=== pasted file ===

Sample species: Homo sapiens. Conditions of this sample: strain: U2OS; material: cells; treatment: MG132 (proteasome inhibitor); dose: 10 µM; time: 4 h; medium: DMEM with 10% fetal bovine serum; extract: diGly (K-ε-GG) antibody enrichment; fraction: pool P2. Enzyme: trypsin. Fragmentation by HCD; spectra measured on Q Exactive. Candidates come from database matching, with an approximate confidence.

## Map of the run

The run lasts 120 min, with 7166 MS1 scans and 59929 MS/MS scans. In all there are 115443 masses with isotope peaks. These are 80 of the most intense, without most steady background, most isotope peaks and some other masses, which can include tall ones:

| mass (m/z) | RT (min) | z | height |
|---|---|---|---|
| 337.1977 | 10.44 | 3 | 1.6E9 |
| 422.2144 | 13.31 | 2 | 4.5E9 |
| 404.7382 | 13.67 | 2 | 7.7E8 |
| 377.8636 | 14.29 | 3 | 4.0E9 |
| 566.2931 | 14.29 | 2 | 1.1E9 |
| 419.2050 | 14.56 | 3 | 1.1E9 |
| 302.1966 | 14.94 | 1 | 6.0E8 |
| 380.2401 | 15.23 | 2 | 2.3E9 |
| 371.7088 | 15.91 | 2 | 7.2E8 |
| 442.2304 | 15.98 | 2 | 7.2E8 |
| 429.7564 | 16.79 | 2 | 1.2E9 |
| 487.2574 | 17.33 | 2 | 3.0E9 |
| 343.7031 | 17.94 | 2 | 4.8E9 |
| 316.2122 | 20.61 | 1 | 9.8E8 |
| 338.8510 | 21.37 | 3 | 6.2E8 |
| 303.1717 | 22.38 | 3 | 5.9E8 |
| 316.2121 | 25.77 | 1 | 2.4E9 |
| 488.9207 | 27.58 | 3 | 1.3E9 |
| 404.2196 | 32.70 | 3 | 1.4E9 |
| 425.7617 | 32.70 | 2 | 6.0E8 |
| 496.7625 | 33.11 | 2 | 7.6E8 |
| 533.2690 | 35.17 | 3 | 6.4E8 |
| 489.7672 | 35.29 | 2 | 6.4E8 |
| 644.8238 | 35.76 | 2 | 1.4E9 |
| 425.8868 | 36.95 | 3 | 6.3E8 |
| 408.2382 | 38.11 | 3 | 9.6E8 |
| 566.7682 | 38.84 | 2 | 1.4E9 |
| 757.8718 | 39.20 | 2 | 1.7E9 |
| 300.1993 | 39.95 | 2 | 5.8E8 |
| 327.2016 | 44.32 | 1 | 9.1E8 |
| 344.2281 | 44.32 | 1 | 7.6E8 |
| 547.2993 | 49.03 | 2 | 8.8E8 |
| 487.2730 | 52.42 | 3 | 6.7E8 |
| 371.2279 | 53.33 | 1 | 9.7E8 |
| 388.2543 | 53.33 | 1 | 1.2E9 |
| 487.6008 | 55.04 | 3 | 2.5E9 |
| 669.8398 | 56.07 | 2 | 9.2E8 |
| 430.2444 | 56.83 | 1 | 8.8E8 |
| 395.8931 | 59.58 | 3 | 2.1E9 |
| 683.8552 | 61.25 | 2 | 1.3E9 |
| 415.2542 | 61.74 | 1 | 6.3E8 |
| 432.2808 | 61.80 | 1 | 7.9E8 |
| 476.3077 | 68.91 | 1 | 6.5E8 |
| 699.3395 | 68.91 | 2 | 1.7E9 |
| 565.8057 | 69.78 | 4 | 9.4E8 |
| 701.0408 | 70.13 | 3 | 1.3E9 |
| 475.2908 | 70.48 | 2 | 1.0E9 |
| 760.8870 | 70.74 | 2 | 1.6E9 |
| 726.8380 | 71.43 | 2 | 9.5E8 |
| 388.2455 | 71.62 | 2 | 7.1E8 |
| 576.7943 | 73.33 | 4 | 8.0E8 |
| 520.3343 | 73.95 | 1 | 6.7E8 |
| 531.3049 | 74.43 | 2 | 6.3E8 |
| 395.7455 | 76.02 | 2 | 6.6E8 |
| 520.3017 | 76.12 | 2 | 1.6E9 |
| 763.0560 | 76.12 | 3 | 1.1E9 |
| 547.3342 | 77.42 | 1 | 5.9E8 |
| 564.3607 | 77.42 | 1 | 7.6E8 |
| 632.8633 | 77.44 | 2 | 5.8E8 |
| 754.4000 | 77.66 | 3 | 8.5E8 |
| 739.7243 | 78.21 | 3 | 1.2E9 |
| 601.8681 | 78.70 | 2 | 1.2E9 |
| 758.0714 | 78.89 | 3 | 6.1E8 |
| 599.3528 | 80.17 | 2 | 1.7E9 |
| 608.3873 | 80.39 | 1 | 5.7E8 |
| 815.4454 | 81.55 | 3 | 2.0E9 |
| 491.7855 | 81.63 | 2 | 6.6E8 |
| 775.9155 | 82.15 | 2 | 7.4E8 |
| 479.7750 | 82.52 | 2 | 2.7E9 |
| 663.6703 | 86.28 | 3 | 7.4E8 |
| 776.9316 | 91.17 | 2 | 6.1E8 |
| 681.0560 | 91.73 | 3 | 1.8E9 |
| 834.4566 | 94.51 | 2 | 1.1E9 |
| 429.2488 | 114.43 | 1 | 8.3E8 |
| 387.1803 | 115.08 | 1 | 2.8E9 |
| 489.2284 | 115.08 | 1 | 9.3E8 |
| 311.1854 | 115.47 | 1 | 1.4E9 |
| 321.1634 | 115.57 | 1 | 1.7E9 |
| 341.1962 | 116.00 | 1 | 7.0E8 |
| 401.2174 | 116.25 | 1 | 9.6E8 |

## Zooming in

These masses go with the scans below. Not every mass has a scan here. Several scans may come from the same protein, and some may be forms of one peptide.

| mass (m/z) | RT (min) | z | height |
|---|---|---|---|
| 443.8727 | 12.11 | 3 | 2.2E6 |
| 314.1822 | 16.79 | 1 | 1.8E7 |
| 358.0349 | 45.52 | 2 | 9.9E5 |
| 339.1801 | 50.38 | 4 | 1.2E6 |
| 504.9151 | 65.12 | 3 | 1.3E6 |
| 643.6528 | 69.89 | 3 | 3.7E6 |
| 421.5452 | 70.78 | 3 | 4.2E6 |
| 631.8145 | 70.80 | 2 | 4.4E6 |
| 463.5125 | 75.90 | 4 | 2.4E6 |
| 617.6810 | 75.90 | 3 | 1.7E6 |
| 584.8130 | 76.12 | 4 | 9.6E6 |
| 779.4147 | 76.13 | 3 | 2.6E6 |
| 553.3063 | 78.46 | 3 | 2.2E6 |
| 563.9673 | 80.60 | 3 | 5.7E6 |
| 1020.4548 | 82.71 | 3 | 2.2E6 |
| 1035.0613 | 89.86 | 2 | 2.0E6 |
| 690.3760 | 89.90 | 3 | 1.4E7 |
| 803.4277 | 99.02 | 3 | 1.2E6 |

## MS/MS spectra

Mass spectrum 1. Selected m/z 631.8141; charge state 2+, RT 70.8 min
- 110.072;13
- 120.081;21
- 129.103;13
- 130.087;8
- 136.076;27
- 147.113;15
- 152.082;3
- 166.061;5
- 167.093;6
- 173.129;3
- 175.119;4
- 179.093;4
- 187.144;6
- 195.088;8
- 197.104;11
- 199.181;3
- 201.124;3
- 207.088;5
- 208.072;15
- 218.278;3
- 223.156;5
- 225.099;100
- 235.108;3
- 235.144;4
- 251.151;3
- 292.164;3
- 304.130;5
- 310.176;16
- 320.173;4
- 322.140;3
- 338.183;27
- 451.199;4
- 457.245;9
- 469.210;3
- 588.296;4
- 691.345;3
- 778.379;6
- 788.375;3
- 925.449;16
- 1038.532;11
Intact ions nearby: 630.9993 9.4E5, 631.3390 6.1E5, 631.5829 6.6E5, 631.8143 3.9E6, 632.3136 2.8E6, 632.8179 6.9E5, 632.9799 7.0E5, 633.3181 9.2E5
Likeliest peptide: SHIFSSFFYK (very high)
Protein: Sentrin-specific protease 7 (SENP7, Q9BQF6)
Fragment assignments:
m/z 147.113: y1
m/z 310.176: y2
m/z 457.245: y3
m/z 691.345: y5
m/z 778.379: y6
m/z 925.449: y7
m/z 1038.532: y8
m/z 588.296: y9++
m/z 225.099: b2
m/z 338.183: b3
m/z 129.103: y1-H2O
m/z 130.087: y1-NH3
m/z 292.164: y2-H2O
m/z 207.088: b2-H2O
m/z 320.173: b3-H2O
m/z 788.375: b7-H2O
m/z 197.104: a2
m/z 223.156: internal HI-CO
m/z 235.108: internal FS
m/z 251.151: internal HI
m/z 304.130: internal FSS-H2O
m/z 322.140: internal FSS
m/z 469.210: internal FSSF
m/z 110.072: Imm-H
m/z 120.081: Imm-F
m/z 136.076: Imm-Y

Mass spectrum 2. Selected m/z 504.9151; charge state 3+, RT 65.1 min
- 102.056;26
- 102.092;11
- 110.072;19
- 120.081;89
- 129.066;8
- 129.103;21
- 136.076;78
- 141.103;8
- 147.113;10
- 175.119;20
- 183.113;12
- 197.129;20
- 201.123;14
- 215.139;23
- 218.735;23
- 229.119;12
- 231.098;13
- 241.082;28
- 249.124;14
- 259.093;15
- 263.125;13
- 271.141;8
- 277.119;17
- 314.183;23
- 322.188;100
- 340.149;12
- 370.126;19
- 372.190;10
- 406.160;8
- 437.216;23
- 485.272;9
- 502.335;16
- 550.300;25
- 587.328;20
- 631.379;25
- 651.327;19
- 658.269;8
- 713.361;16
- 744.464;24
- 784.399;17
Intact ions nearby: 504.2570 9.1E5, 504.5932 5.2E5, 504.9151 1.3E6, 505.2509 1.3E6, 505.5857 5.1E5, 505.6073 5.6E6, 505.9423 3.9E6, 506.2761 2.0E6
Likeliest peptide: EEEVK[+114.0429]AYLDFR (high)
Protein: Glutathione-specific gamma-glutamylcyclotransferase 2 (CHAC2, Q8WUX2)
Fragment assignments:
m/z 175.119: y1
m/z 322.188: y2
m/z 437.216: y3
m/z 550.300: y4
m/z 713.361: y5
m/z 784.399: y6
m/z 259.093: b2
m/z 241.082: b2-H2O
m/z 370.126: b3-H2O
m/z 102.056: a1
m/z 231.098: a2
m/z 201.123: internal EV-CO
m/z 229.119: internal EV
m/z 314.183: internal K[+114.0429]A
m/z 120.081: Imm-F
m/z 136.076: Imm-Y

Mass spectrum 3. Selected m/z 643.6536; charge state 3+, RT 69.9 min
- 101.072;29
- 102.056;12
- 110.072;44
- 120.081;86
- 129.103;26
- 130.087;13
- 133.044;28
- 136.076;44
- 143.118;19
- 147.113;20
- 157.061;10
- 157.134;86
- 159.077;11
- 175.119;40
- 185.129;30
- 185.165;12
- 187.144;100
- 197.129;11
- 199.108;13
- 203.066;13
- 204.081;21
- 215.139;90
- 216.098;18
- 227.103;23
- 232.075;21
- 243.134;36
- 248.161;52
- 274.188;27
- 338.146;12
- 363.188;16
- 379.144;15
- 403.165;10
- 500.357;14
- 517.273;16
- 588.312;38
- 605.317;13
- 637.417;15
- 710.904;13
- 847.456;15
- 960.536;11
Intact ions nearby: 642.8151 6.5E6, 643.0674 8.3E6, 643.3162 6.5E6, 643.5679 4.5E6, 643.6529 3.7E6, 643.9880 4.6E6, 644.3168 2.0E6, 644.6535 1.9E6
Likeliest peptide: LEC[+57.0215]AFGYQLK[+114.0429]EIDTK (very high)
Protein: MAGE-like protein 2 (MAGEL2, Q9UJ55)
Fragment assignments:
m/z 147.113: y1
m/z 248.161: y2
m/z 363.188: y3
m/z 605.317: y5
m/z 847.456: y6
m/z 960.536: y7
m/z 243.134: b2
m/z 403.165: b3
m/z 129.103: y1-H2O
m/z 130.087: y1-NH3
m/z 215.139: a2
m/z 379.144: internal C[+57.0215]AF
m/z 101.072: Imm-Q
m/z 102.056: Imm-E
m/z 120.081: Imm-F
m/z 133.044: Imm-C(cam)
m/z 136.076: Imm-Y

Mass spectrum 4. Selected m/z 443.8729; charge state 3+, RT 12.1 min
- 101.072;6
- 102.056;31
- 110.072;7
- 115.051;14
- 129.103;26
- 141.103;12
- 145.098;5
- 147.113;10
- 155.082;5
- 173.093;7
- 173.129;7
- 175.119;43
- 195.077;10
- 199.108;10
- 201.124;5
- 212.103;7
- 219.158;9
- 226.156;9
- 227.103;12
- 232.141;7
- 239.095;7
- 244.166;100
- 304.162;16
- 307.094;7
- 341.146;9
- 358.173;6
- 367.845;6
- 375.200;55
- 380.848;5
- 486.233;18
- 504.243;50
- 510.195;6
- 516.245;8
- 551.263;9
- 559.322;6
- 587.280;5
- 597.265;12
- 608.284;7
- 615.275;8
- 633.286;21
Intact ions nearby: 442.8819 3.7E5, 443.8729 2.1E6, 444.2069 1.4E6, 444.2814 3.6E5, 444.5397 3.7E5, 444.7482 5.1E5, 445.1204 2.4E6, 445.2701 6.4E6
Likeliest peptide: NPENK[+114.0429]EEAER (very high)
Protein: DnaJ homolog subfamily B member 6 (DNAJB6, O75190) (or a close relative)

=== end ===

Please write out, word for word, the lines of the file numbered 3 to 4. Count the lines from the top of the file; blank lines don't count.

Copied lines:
The run lasts 120 min, with 7166 MS1 scans and 59929 MS/MS scans. In all there are 115443 masses with isotope peaks. These are 80 of the most intense, without most steady background, most isotope peaks and some other masses, which can include tall ones:

| mass (m/z) | RT (min) | z | height |